How much should your behaviour outside of work impact your work life? That’s a question we’re constantly grappling with here at Workopolis.

So, the case of ESPN reporter Britt McHenry is particularly interesting to us.

McHenry is the ESPN reporter who was caught on camera nastily berating an impound lot employee in a rant that included disparaging remarks about the employee’s personal appearance and hurling classist insults about the woman’s station in life and presumed education level.

McHenry had reportedly left her car in a restaurant parking lot overnight, despite a sign that said “Please do not leave your car here overnight,” and returned to find it had been towed.

The video, released by the impound company, is possibly edited so that only McHenry’s comments are heard and not those of the attendant but McHenry is pretty steamed and takes it out on the employee by threatening to sue, among other things.

You can watch the video here (Warning: NSFW language). Her comments include:

“I’m on the news, sweetheart. I will [bleeping] sue this place.” (I’m not sure what the connection between those two statements is.)

“I’m on television and you’re in a [bleeping] trailer, honey.”

“Lose some weight, baby girl.”

So, lots of terms of endearment there – sweetheart, honey, baby girl. She sounds nice. What’s the trouble?


Anyway, after the video was released it went viral and McHenry was suspended for a week. Now the social media mobs are reportedly calling for her head on a platter (as usual. Is anything as contagious as outrage?), or, failing that, her dismissal from the sports network. McHenry has since apologized and it remains to be seen how this will play out.

It’s worth noting that McHenry was aware of the camera and apparently unconcerned.

Would it be appropriate for McHenry to lose her job over the incident? Maybe. One colleague of mine argues that everyone gets mad when their car gets towed, and her behaviour at the lot has nothing to do with her ability as a sports reporter. But, I would argue that she is a face of the ESPN brand and they have a right to choose with whom they wish to associate their brand.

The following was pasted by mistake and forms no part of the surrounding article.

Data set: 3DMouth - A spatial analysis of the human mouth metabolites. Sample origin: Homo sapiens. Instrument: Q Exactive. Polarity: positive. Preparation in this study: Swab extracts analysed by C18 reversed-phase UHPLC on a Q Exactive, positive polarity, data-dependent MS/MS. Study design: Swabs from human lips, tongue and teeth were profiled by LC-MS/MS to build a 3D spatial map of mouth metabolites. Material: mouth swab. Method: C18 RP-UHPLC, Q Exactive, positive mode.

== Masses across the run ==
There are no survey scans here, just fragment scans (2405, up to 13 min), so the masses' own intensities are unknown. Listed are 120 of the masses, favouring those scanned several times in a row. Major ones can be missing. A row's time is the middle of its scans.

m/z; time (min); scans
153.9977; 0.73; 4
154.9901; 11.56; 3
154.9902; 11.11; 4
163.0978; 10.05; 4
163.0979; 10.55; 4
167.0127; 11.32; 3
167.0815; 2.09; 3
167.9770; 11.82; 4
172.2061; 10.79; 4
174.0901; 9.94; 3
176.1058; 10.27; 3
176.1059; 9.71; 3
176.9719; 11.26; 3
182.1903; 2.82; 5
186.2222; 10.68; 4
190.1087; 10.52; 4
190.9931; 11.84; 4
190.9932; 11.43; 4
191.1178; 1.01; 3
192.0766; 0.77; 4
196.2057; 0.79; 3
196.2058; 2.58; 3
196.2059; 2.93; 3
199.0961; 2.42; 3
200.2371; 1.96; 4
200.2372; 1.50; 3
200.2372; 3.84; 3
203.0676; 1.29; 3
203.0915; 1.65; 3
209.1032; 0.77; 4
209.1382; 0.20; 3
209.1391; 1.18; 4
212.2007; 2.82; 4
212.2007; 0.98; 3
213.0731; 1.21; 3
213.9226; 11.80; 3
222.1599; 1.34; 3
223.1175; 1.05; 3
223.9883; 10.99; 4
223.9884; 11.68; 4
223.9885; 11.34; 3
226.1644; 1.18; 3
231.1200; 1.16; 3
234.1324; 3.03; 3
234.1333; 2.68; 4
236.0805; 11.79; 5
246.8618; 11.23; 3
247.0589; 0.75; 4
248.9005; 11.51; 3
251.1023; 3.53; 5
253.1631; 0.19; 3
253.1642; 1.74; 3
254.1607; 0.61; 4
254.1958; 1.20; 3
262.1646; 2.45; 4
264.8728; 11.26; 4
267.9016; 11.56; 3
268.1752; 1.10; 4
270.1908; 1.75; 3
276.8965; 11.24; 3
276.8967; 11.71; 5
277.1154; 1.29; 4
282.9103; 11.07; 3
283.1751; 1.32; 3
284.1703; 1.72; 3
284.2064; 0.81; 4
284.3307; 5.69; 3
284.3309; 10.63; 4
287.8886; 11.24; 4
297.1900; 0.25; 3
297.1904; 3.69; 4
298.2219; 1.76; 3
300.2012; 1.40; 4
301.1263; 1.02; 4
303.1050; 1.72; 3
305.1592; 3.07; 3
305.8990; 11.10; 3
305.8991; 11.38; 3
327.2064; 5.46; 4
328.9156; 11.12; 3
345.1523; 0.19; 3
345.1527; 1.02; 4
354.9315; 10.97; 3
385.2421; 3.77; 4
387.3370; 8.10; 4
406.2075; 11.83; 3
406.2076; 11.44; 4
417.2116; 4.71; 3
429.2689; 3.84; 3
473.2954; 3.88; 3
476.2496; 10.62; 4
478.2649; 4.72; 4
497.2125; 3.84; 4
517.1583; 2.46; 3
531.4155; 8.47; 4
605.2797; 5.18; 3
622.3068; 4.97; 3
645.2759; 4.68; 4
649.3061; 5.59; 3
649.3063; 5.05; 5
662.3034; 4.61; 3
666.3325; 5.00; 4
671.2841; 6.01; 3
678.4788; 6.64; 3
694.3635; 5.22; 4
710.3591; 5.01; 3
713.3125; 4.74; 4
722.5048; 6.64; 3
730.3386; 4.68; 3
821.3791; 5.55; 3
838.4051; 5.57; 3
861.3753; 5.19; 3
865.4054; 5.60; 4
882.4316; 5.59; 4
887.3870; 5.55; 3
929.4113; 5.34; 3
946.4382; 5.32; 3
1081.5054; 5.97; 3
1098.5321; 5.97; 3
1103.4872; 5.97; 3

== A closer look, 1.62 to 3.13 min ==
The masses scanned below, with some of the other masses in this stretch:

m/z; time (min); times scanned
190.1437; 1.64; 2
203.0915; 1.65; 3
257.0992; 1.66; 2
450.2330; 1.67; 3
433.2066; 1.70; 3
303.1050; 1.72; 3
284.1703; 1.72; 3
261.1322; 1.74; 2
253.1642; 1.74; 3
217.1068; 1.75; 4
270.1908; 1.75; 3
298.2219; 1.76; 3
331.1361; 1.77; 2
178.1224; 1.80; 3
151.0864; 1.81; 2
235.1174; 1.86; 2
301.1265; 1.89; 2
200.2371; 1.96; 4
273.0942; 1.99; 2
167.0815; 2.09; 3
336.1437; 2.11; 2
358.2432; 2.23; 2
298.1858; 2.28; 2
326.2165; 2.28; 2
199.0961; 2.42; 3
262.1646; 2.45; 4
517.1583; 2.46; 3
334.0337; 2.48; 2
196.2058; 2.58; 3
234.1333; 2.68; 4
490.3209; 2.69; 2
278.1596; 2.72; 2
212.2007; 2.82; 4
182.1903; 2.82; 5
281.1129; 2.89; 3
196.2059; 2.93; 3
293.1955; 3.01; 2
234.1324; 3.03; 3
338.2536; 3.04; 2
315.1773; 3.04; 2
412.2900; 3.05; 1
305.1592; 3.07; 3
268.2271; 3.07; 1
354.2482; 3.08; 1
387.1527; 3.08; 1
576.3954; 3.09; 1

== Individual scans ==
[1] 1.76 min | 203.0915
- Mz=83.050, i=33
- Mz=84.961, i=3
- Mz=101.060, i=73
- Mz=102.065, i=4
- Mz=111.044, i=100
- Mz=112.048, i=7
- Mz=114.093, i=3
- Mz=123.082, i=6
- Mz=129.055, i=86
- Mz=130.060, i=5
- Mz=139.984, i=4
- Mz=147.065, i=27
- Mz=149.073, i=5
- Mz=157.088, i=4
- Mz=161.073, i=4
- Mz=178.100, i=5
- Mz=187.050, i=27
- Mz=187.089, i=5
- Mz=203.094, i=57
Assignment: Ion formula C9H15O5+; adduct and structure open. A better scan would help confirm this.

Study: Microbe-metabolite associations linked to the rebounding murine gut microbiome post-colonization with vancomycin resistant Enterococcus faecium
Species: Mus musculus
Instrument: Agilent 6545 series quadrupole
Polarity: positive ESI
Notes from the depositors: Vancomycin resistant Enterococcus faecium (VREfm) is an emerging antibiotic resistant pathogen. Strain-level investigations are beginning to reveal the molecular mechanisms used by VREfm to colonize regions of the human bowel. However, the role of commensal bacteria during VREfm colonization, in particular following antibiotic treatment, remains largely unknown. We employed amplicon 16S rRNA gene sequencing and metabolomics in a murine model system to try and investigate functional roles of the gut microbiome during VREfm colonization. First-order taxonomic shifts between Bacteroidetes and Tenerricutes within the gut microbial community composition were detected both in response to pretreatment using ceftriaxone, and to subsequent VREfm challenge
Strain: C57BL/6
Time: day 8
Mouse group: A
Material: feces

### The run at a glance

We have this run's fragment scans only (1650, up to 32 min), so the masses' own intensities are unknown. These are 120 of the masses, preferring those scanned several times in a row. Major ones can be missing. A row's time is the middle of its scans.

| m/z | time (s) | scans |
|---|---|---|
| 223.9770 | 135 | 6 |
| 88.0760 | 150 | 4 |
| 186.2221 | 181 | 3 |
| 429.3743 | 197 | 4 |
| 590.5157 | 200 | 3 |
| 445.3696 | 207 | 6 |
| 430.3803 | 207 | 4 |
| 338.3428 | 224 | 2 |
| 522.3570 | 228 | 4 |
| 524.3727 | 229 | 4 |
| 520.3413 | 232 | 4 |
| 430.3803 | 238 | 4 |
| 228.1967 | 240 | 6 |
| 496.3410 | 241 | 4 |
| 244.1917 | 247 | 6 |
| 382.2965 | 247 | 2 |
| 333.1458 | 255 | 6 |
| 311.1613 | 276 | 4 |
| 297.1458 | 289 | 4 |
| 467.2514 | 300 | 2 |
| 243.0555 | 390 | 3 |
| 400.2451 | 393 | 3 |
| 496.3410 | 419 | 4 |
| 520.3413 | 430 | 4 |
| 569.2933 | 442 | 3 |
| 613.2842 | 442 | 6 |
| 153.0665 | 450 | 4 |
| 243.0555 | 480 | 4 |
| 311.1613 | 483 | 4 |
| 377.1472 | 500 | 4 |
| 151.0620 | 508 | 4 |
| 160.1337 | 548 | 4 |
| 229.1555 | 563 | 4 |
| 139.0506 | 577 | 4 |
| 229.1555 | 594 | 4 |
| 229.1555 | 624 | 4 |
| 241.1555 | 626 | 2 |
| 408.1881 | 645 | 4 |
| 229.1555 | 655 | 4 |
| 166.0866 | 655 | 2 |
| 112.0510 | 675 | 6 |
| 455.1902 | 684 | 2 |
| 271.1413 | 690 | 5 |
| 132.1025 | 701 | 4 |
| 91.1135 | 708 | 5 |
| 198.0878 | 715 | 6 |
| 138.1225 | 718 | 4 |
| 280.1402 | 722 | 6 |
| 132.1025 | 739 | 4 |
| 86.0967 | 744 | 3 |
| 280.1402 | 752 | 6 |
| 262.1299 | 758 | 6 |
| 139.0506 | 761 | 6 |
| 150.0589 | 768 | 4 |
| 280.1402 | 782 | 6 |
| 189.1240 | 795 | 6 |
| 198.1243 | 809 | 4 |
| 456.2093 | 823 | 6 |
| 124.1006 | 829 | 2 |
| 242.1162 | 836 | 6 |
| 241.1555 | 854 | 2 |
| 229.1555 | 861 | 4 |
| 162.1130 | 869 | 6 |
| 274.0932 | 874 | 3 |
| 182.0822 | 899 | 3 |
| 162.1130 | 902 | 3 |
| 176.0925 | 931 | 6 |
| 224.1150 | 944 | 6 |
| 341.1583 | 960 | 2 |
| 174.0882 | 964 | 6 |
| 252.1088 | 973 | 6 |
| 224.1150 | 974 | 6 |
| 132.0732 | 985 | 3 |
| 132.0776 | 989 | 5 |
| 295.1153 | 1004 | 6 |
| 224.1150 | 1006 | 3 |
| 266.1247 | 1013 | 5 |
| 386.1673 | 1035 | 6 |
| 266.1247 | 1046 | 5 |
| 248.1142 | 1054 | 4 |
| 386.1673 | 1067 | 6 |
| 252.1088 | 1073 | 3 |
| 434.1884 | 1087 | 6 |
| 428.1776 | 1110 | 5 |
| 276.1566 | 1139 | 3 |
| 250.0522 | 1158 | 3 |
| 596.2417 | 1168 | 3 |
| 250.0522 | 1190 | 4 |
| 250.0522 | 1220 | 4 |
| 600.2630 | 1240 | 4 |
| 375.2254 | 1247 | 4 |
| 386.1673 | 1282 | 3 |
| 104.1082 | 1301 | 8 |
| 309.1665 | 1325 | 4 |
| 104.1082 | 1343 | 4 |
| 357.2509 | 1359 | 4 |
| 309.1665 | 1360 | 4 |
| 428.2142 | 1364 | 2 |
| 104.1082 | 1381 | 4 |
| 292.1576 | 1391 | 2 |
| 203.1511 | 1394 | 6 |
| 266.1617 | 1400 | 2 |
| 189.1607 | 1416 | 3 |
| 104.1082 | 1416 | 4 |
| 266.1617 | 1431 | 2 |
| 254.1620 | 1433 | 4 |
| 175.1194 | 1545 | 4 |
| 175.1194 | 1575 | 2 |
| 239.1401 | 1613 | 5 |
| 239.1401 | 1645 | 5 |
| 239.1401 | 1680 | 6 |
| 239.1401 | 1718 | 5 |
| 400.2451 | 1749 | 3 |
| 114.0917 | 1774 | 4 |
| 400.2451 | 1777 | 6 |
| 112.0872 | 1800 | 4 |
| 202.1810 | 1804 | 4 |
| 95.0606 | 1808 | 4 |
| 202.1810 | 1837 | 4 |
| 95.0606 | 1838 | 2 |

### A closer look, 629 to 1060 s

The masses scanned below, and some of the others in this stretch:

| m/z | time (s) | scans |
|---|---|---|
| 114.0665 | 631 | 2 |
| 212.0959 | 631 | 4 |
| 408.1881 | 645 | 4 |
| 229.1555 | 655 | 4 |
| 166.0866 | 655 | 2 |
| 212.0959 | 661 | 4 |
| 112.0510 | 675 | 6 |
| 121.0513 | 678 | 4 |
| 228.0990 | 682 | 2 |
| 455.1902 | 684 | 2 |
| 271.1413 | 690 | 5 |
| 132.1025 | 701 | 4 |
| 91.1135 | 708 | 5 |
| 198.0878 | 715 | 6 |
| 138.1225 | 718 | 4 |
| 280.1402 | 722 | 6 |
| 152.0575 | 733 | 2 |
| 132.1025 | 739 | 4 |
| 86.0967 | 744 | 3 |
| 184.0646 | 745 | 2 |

Would it be different if she was not publicly associated with an organization? Like, if a back end developer did something similar, should that employee face repercussions from their employer for their behaviour on their own time? What if the person announced where they worked?

I know of one guy who called into a radio station and identified himself as “So and so from such and such a company” before launching into a homophobic tirade. He lost his job.

Or what if the video went viral and their place of employment became public through the media?

I’m still inclined to think the company has a right to decide who they want to work with. One tirade might not be indicative of a person’s overall personality. Or it might. It would depend on the individual. But I still think the organization has the right to make that call.

There’s no right or wrong answer here. But these are all things that will be more and more of concern as everything we do is increasingly played out on the world stage. It’s becoming the norm for employers to look at social media profiles and make decisions based on what they see. We should all try to remember this and behave accordingly, which isn’t always easy (see: me flipping the bird at a car that cut me off while trying to cross the street in front of my office building).

The lesson here, as usual, is to always, always be on your best behaviour. You never know who’s watching to filming or recording.

(Image: Twitter @brittmchenry)